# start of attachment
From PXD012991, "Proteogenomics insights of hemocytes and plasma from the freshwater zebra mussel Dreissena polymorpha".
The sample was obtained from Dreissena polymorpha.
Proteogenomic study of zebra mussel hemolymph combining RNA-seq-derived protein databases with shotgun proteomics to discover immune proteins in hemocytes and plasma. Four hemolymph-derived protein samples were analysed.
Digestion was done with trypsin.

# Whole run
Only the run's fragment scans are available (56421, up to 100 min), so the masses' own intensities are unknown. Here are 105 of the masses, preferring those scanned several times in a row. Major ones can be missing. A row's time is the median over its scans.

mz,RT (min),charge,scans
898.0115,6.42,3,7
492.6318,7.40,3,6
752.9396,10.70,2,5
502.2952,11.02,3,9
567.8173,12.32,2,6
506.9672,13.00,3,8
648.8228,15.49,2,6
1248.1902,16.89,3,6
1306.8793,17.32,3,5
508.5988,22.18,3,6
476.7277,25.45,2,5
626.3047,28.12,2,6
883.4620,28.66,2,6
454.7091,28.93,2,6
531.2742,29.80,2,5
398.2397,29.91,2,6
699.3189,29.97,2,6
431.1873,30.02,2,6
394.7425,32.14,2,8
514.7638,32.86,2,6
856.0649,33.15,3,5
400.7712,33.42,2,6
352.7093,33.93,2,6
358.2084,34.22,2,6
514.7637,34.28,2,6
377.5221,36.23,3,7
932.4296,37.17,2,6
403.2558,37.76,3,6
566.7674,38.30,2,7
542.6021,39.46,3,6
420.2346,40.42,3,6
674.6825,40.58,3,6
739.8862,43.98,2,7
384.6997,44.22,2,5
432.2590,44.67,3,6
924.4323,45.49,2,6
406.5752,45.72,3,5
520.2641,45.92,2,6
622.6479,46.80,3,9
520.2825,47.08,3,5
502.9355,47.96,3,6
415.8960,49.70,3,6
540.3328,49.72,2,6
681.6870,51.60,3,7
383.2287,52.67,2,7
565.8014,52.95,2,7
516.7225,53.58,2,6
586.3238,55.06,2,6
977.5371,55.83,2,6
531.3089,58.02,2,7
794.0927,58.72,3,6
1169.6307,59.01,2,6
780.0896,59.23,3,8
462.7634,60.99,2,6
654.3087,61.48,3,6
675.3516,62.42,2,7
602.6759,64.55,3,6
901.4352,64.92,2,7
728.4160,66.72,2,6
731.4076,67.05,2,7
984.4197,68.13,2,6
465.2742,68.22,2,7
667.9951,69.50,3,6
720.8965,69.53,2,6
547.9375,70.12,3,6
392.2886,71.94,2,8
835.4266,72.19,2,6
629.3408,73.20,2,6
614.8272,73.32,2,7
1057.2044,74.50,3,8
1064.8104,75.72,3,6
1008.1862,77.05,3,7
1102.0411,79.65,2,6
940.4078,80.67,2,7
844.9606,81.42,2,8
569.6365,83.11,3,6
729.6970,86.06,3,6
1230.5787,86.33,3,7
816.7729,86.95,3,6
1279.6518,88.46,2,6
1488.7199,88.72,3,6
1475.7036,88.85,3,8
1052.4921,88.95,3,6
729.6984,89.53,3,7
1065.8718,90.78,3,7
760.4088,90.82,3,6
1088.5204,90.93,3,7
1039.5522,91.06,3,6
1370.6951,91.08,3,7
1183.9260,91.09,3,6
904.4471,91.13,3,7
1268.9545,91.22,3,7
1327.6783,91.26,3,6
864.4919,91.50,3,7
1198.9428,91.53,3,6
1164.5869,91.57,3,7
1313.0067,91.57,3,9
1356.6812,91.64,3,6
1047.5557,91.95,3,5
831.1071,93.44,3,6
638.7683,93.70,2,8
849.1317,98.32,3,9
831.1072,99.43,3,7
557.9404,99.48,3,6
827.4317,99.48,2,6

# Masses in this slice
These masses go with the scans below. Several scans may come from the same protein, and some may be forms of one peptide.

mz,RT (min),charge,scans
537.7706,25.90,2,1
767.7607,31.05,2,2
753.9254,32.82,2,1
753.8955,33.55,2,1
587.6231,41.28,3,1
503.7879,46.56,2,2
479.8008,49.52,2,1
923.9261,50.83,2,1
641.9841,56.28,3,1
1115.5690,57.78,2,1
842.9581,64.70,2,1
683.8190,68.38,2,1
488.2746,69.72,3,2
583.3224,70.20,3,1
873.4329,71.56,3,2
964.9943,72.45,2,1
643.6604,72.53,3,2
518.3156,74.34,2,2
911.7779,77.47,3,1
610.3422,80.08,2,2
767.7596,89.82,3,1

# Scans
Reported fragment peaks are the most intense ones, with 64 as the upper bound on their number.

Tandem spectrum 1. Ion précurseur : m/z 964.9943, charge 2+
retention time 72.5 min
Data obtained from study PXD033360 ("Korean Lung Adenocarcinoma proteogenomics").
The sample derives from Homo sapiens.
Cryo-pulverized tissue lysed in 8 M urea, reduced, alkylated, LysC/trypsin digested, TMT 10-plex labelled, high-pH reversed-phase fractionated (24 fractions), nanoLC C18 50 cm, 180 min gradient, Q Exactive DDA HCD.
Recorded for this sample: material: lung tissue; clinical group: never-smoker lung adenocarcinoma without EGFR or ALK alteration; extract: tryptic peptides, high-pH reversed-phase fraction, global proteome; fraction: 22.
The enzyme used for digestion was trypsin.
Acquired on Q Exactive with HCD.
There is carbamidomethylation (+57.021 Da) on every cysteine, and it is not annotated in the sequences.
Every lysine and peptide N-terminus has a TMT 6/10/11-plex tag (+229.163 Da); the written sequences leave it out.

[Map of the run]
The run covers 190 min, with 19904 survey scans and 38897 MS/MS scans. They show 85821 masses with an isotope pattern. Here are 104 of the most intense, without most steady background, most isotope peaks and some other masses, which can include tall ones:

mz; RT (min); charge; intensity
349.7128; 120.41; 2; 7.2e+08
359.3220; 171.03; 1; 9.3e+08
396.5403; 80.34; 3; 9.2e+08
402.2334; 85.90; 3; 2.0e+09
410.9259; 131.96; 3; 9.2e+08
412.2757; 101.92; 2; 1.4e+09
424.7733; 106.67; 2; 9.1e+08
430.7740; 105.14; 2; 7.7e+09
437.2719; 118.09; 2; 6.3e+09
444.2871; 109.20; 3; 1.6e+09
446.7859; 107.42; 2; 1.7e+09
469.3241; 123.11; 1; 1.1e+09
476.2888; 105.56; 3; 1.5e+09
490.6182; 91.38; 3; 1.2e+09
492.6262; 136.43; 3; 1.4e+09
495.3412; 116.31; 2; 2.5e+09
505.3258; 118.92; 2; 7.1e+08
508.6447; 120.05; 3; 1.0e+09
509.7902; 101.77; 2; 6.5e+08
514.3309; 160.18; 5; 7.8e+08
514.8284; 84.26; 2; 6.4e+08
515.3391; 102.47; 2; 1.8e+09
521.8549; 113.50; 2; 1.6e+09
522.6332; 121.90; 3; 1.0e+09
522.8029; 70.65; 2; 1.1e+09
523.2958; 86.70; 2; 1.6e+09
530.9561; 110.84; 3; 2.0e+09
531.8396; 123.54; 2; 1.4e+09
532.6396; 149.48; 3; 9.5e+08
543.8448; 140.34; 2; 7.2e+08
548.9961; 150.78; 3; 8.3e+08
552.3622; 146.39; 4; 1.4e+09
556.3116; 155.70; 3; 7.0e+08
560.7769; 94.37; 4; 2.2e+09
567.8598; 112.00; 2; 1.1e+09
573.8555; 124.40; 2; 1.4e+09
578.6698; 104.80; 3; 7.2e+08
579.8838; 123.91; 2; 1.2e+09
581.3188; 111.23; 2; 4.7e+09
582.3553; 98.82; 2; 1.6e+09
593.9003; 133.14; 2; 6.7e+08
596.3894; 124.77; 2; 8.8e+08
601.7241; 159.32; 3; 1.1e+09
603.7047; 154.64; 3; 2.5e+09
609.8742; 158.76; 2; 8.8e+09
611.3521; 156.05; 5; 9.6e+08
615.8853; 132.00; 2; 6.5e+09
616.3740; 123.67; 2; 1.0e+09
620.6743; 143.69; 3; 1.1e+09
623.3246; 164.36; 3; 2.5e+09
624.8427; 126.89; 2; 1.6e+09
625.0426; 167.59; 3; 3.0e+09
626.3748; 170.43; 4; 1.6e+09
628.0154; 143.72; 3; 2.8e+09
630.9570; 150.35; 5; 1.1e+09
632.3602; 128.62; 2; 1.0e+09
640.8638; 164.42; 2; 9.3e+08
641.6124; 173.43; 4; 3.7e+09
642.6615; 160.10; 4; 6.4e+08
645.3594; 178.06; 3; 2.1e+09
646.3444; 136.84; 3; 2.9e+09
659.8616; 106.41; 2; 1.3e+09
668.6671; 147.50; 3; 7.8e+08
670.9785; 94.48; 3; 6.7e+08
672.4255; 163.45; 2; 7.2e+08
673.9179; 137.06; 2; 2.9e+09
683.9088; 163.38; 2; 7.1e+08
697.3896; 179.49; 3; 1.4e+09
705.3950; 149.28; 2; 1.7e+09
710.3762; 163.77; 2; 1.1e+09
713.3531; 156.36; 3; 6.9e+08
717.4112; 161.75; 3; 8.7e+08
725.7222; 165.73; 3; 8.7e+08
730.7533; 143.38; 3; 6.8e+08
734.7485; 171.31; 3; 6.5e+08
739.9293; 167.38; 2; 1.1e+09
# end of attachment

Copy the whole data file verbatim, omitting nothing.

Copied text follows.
From PXD012991, "Proteogenomics insights of hemocytes and plasma from the freshwater zebra mussel Dreissena polymorpha".
The sample was obtained from Dreissena polymorpha.
Proteogenomic study of zebra mussel hemolymph combining RNA-seq-derived protein databases with shotgun proteomics to discover immune proteins in hemocytes and plasma. Four hemolymph-derived protein samples were analysed.
Digestion was done with trypsin.

# Whole run
Only the run's fragment scans are available (56421, up to 100 min), so the masses' own intensities are unknown. Here are 105 of the masses, preferring those scanned several times in a row. Major ones can be missing. A row's time is the median over its scans.

mz,RT (min),charge,scans
898.0115,6.42,3,7
492.6318,7.40,3,6
752.9396,10.70,2,5
502.2952,11.02,3,9
567.8173,12.32,2,6
506.9672,13.00,3,8
648.8228,15.49,2,6
1248.1902,16.89,3,6
1306.8793,17.32,3,5
508.5988,22.18,3,6
476.7277,25.45,2,5
626.3047,28.12,2,6
883.4620,28.66,2,6
454.7091,28.93,2,6
531.2742,29.80,2,5
398.2397,29.91,2,6
699.3189,29.97,2,6
431.1873,30.02,2,6
394.7425,32.14,2,8
514.7638,32.86,2,6
856.0649,33.15,3,5
400.7712,33.42,2,6
352.7093,33.93,2,6
358.2084,34.22,2,6
514.7637,34.28,2,6
377.5221,36.23,3,7
932.4296,37.17,2,6
403.2558,37.76,3,6
566.7674,38.30,2,7
542.6021,39.46,3,6
420.2346,40.42,3,6
674.6825,40.58,3,6
739.8862,43.98,2,7
384.6997,44.22,2,5
432.2590,44.67,3,6
924.4323,45.49,2,6
406.5752,45.72,3,5
520.2641,45.92,2,6
622.6479,46.80,3,9
520.2825,47.08,3,5
502.9355,47.96,3,6
415.8960,49.70,3,6
540.3328,49.72,2,6
681.6870,51.60,3,7
383.2287,52.67,2,7
565.8014,52.95,2,7
516.7225,53.58,2,6
586.3238,55.06,2,6
977.5371,55.83,2,6
531.3089,58.02,2,7
794.0927,58.72,3,6
1169.6307,59.01,2,6
780.0896,59.23,3,8
462.7634,60.99,2,6
654.3087,61.48,3,6
675.3516,62.42,2,7
602.6759,64.55,3,6
901.4352,64.92,2,7
728.4160,66.72,2,6
731.4076,67.05,2,7
984.4197,68.13,2,6
465.2742,68.22,2,7
667.9951,69.50,3,6
720.8965,69.53,2,6
547.9375,70.12,3,6
392.2886,71.94,2,8
835.4266,72.19,2,6
629.3408,73.20,2,6
614.8272,73.32,2,7
1057.2044,74.50,3,8
1064.8104,75.72,3,6
1008.1862,77.05,3,7
1102.0411,79.65,2,6
940.4078,80.67,2,7
844.9606,81.42,2,8
569.6365,83.11,3,6
729.6970,86.06,3,6
1230.5787,86.33,3,7
816.7729,86.95,3,6
1279.6518,88.46,2,6
1488.7199,88.72,3,6
1475.7036,88.85,3,8
1052.4921,88.95,3,6
729.6984,89.53,3,7
1065.8718,90.78,3,7
760.4088,90.82,3,6
1088.5204,90.93,3,7
1039.5522,91.06,3,6
1370.6951,91.08,3,7
1183.9260,91.09,3,6
904.4471,91.13,3,7
1268.9545,91.22,3,7
1327.6783,91.26,3,6
864.4919,91.50,3,7
1198.9428,91.53,3,6
1164.5869,91.57,3,7
1313.0067,91.57,3,9
1356.6812,91.64,3,6
1047.5557,91.95,3,5
831.1071,93.44,3,6
638.7683,93.70,2,8
849.1317,98.32,3,9
831.1072,99.43,3,7
557.9404,99.48,3,6
827.4317,99.48,2,6

# Masses in this slice
These masses go with the scans below. Several scans may come from the same protein, and some may be forms of one peptide.

mz,RT (min),charge,scans
537.7706,25.90,2,1
767.7607,31.05,2,2
753.9254,32.82,2,1
753.8955,33.55,2,1
587.6231,41.28,3,1
503.7879,46.56,2,2
479.8008,49.52,2,1
923.9261,50.83,2,1
641.9841,56.28,3,1
1115.5690,57.78,2,1
842.9581,64.70,2,1
683.8190,68.38,2,1
488.2746,69.72,3,2
583.3224,70.20,3,1
873.4329,71.56,3,2
964.9943,72.45,2,1
643.6604,72.53,3,2
518.3156,74.34,2,2
911.7779,77.47,3,1
610.3422,80.08,2,2
767.7596,89.82,3,1

# Scans
Reported fragment peaks are the most intense ones, with 64 as the upper bound on their number.

Tandem spectrum 1. Ion précurseur : m/z 964.9943, charge 2+
retention time 72.5 min
Data obtained from study PXD033360 ("Korean Lung Adenocarcinoma proteogenomics").
The sample derives from Homo sapiens.
Cryo-pulverized tissue lysed in 8 M urea, reduced, alkylated, LysC/trypsin digested, TMT 10-plex labelled, high-pH reversed-phase fractionated (24 fractions), nanoLC C18 50 cm, 180 min gradient, Q Exactive DDA HCD.
Recorded for this sample: material: lung tissue; clinical group: never-smoker lung adenocarcinoma without EGFR or ALK alteration; extract: tryptic peptides, high-pH reversed-phase fraction, global proteome; fraction: 22.
The enzyme used for digestion was trypsin.
Acquired on Q Exactive with HCD.
There is carbamidomethylation (+57.021 Da) on every cysteine, and it is not annotated in the sequences.
Every lysine and peptide N-terminus has a TMT 6/10/11-plex tag (+229.163 Da); the written sequences leave it out.

[Map of the run]
The run covers 190 min, with 19904 survey scans and 38897 MS/MS scans. They show 85821 masses with an isotope pattern. Here are 104 of the most intense, without most steady background, most isotope peaks and some other masses, which can include tall ones:

mz; RT (min); charge; intensity
349.7128; 120.41; 2; 7.2e+08
359.3220; 171.03; 1; 9.3e+08
396.5403; 80.34; 3; 9.2e+08
402.2334; 85.90; 3; 2.0e+09
410.9259; 131.96; 3; 9.2e+08
412.2757; 101.92; 2; 1.4e+09
424.7733; 106.67; 2; 9.1e+08
430.7740; 105.14; 2; 7.7e+09
437.2719; 118.09; 2; 6.3e+09
444.2871; 109.20; 3; 1.6e+09
446.7859; 107.42; 2; 1.7e+09
469.3241; 123.11; 1; 1.1e+09
476.2888; 105.56; 3; 1.5e+09
490.6182; 91.38; 3; 1.2e+09
492.6262; 136.43; 3; 1.4e+09
495.3412; 116.31; 2; 2.5e+09
505.3258; 118.92; 2; 7.1e+08
508.6447; 120.05; 3; 1.0e+09
509.7902; 101.77; 2; 6.5e+08
514.3309; 160.18; 5; 7.8e+08
514.8284; 84.26; 2; 6.4e+08
515.3391; 102.47; 2; 1.8e+09
521.8549; 113.50; 2; 1.6e+09
522.6332; 121.90; 3; 1.0e+09
522.8029; 70.65; 2; 1.1e+09
523.2958; 86.70; 2; 1.6e+09
530.9561; 110.84; 3; 2.0e+09
531.8396; 123.54; 2; 1.4e+09
532.6396; 149.48; 3; 9.5e+08
543.8448; 140.34; 2; 7.2e+08
548.9961; 150.78; 3; 8.3e+08
552.3622; 146.39; 4; 1.4e+09
556.3116; 155.70; 3; 7.0e+08
560.7769; 94.37; 4; 2.2e+09
567.8598; 112.00; 2; 1.1e+09
573.8555; 124.40; 2; 1.4e+09
578.6698; 104.80; 3; 7.2e+08
579.8838; 123.91; 2; 1.2e+09
581.3188; 111.23; 2; 4.7e+09
582.3553; 98.82; 2; 1.6e+09
593.9003; 133.14; 2; 6.7e+08
596.3894; 124.77; 2; 8.8e+08
601.7241; 159.32; 3; 1.1e+09
603.7047; 154.64; 3; 2.5e+09
609.8742; 158.76; 2; 8.8e+09
611.3521; 156.05; 5; 9.6e+08
615.8853; 132.00; 2; 6.5e+09
616.3740; 123.67; 2; 1.0e+09
620.6743; 143.69; 3; 1.1e+09
623.3246; 164.36; 3; 2.5e+09
624.8427; 126.89; 2; 1.6e+09
625.0426; 167.59; 3; 3.0e+09
626.3748; 170.43; 4; 1.6e+09
628.0154; 143.72; 3; 2.8e+09
630.9570; 150.35; 5; 1.1e+09
632.3602; 128.62; 2; 1.0e+09
640.8638; 164.42; 2; 9.3e+08
641.6124; 173.43; 4; 3.7e+09
642.6615; 160.10; 4; 6.4e+08
645.3594; 178.06; 3; 2.1e+09
646.3444; 136.84; 3; 2.9e+09
659.8616; 106.41; 2; 1.3e+09
668.6671; 147.50; 3; 7.8e+08
670.9785; 94.48; 3; 6.7e+08
672.4255; 163.45; 2; 7.2e+08
673.9179; 137.06; 2; 2.9e+09
683.9088; 163.38; 2; 7.1e+08
697.3896; 179.49; 3; 1.4e+09
705.3950; 149.28; 2; 1.7e+09
710.3762; 163.77; 2; 1.1e+09
713.3531; 156.36; 3; 6.9e+08
717.4112; 161.75; 3; 8.7e+08
725.7222; 165.73; 3; 8.7e+08
730.7533; 143.38; 3; 6.8e+08
734.7485; 171.31; 3; 6.5e+08
739.9293; 167.38; 2; 1.1e+09